Texas Small Estate Affidavit | Affidavit of Heirship

In Texas, if a loved one dies without a last will and testament, grieving families or other heirs may avoid probate court by filing an affidavit of heirship, an affidavit of heirship specifically for motor vehicles, or a small estate affidavit. These documents allow “small estates” – defined as property valuing $50,000 or less – to avoid probate court and be divided by successors as they see fit. The interested party or parties must wait at least 30 days after the decedent passes before filing these affidavits. Interested parties can include creditors with evidence of the debts owed by the decedent.

Affidavit of Heirship of Motor Vehicle: Successors may claim a decedent’s motor vehicles using this affidavit, so long as the court decides that the estate is uncomplicated enough that there need be no administrator, or there is no will.

Affidavit of Heirship: As long as the value of the estate does not exceed $50,000 in Texas, successors may file the affidavit of heirship to claim personal, financial, and tangible property, not including motor vehicles and real estate.

Small Estate Affidavit: In Texas, sometimes creditors with evidence of a decedent’s debts may file a small estate affidavit to claim a decedent’s property to pay off their debts.

Adobe PDF | Microsoft Word (.doc)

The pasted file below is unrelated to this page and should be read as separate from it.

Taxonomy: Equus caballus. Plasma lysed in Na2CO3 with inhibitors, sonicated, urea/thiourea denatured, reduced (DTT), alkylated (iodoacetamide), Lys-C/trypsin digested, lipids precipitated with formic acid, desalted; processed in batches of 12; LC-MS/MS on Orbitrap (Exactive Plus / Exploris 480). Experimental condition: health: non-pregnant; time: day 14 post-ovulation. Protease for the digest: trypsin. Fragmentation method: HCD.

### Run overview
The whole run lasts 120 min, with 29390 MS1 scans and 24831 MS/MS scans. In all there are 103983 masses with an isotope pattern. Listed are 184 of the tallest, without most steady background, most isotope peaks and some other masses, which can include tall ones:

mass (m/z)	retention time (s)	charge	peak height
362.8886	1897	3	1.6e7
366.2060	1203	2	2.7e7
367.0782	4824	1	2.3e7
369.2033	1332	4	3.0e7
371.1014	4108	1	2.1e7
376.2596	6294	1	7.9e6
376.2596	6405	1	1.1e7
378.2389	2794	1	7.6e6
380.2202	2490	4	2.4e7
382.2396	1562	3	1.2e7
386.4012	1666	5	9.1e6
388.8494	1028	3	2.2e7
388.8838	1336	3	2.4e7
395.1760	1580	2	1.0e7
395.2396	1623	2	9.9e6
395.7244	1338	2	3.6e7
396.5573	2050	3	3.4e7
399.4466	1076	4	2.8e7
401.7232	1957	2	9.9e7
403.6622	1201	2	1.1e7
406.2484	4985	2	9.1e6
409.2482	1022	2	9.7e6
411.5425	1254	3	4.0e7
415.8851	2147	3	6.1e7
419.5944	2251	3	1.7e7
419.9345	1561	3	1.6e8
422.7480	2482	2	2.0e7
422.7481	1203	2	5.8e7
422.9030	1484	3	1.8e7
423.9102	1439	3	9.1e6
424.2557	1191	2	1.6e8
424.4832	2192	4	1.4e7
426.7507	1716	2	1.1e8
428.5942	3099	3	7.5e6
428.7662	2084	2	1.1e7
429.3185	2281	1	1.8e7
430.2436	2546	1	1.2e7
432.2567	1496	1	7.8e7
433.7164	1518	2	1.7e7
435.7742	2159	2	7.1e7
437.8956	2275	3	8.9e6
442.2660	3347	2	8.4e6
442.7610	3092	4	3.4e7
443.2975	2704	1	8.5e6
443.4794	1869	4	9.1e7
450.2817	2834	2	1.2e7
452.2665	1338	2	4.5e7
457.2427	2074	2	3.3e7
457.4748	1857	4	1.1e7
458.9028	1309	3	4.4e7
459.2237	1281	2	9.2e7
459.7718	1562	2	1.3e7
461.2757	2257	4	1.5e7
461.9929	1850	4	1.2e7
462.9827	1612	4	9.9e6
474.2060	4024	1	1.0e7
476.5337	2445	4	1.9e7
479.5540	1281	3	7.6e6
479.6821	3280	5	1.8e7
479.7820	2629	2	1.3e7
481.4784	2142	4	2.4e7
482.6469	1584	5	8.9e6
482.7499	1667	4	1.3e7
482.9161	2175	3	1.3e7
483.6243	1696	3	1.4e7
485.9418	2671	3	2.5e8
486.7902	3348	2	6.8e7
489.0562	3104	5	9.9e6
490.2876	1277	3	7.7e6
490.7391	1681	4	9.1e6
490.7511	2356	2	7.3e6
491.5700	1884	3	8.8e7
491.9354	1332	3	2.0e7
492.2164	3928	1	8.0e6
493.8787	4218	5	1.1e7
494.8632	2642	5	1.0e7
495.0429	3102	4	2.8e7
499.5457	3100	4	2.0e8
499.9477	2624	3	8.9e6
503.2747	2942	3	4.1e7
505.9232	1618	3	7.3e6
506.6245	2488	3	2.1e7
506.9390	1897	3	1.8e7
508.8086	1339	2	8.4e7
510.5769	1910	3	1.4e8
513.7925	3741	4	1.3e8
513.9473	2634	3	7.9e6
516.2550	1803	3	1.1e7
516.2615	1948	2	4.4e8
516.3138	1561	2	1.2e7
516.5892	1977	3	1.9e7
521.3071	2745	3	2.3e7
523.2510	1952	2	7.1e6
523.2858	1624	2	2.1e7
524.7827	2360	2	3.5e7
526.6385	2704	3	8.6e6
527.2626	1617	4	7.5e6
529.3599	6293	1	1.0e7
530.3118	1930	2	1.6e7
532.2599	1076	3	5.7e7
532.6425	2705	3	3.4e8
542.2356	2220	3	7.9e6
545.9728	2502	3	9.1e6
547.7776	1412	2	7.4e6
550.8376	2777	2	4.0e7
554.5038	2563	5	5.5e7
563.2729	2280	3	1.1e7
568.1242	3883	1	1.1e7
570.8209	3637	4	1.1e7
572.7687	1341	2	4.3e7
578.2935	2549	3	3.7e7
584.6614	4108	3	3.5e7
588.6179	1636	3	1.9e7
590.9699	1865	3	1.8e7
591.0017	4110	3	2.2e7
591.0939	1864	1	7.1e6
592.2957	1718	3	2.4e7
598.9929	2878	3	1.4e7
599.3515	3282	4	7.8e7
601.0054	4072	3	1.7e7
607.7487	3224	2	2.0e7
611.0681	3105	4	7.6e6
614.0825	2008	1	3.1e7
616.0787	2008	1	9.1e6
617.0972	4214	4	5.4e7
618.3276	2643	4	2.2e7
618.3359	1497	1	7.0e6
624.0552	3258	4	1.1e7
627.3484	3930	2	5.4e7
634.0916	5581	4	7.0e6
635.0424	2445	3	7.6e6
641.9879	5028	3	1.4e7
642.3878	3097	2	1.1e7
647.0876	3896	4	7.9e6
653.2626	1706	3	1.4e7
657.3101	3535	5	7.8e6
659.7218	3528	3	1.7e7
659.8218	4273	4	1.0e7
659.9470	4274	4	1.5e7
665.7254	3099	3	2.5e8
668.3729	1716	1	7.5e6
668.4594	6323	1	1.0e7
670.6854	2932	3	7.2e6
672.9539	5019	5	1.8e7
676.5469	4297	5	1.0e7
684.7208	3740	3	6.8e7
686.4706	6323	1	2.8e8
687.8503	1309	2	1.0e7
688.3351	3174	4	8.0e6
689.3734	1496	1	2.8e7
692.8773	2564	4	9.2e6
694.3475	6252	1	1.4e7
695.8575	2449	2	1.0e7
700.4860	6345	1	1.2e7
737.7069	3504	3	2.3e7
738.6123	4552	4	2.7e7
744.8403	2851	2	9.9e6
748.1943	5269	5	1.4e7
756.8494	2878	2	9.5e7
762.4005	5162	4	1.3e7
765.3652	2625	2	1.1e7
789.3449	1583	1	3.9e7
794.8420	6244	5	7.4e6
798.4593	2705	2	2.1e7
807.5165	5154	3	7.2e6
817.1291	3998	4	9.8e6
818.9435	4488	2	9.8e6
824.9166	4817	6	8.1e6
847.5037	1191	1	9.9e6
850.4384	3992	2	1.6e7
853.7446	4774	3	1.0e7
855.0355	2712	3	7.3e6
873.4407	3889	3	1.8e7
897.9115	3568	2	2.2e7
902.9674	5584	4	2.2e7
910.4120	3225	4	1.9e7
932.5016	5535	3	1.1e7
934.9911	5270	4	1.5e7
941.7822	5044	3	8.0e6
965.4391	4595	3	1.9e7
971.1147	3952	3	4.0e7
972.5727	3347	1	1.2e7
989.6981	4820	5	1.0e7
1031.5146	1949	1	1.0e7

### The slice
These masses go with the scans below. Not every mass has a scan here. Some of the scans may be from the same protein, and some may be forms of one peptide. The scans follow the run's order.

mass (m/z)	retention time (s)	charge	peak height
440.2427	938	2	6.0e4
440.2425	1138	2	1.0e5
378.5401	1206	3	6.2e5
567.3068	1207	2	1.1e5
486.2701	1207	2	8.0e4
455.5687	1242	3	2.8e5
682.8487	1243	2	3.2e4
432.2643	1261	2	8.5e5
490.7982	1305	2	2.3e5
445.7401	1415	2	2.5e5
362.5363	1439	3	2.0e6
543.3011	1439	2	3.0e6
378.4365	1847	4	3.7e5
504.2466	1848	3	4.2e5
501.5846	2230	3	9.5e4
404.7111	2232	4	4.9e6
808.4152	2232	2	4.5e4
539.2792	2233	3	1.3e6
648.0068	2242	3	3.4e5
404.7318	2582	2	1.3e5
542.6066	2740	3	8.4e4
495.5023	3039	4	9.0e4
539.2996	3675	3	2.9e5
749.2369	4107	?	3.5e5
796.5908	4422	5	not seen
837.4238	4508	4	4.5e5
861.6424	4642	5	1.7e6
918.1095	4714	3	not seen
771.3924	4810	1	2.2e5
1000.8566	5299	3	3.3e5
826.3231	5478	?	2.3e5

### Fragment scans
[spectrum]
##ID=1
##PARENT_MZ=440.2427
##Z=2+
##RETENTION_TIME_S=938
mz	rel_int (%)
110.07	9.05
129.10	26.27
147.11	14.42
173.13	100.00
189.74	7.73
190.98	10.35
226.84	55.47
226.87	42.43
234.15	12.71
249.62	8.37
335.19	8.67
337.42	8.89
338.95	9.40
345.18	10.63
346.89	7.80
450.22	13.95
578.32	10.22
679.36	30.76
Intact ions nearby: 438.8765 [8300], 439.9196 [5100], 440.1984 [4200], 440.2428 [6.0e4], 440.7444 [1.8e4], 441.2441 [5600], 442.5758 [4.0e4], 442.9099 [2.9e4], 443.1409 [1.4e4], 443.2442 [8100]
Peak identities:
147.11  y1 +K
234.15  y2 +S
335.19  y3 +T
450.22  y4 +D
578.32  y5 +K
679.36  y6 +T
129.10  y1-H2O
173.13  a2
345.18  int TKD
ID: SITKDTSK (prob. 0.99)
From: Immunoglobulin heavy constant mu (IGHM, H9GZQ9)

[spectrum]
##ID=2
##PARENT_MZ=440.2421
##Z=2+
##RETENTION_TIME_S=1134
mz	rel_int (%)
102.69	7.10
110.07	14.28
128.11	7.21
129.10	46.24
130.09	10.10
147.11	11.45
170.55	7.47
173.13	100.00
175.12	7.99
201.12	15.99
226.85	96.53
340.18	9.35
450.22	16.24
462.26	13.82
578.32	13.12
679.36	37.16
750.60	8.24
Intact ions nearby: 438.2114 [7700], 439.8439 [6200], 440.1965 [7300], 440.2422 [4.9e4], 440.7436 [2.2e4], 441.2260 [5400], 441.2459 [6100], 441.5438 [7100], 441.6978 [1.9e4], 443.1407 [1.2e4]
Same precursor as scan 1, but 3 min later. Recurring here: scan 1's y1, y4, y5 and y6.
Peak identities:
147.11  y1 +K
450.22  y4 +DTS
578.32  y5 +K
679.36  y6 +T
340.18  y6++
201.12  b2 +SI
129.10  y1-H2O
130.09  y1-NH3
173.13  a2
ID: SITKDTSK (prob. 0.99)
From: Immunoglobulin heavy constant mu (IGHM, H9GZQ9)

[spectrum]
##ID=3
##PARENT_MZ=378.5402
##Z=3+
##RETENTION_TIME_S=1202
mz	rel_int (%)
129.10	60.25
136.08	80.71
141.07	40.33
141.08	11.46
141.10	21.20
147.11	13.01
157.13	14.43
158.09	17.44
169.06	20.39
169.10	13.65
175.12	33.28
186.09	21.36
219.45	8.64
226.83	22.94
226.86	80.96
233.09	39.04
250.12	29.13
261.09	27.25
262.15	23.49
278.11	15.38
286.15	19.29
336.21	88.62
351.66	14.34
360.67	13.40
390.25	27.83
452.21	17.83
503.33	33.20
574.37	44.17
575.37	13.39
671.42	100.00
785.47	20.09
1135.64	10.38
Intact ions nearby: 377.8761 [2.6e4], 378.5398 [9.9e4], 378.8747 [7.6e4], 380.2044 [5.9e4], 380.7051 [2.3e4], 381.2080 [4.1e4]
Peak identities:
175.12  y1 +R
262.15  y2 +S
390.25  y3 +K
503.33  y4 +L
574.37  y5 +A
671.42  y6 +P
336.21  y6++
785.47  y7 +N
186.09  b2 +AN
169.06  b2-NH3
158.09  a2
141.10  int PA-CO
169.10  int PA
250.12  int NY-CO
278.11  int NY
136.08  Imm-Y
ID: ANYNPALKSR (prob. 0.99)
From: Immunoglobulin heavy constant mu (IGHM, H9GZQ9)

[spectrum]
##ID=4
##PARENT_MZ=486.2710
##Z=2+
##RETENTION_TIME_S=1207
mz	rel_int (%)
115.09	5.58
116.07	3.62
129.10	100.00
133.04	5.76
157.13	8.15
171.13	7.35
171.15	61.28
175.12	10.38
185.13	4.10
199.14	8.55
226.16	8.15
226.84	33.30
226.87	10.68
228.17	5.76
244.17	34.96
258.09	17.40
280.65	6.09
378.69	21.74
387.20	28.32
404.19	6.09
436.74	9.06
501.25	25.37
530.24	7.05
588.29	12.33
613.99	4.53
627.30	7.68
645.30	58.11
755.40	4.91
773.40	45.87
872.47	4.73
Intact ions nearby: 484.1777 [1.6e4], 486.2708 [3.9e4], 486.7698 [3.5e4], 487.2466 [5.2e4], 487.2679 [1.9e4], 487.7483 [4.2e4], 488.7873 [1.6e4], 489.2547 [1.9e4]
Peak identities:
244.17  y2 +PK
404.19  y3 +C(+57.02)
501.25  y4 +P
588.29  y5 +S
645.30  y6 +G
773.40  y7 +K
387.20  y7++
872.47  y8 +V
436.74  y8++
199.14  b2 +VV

Texas allows successors to file an affidavit of heirship for motor vehicles if a loved one passes either without a will, or a will that the probate court decides does no need a legal administrator. To claim the titles of motor vehicles owned by a loved one who passed away,…

Adobe PDF | Microsoft Word (.doc)

Texas defines “small estates” as those valuing $50,000 or less. To claim bank accounts, trusts, heirlooms, and other personal property not including motor vehicles owned by a decedent, interested parties may file the affidavit of heirship to avoid probate court. If there is no will, or the court determines the…

Texas Small Estate Affidavit

The Texas small estate affidavit may be filed when either loved ones of a deceased family member, heirs, or creditors with evidence of the decedent’s debts, to take possession of the property and assets of a deceased person. This only may be used when there is no will and the family…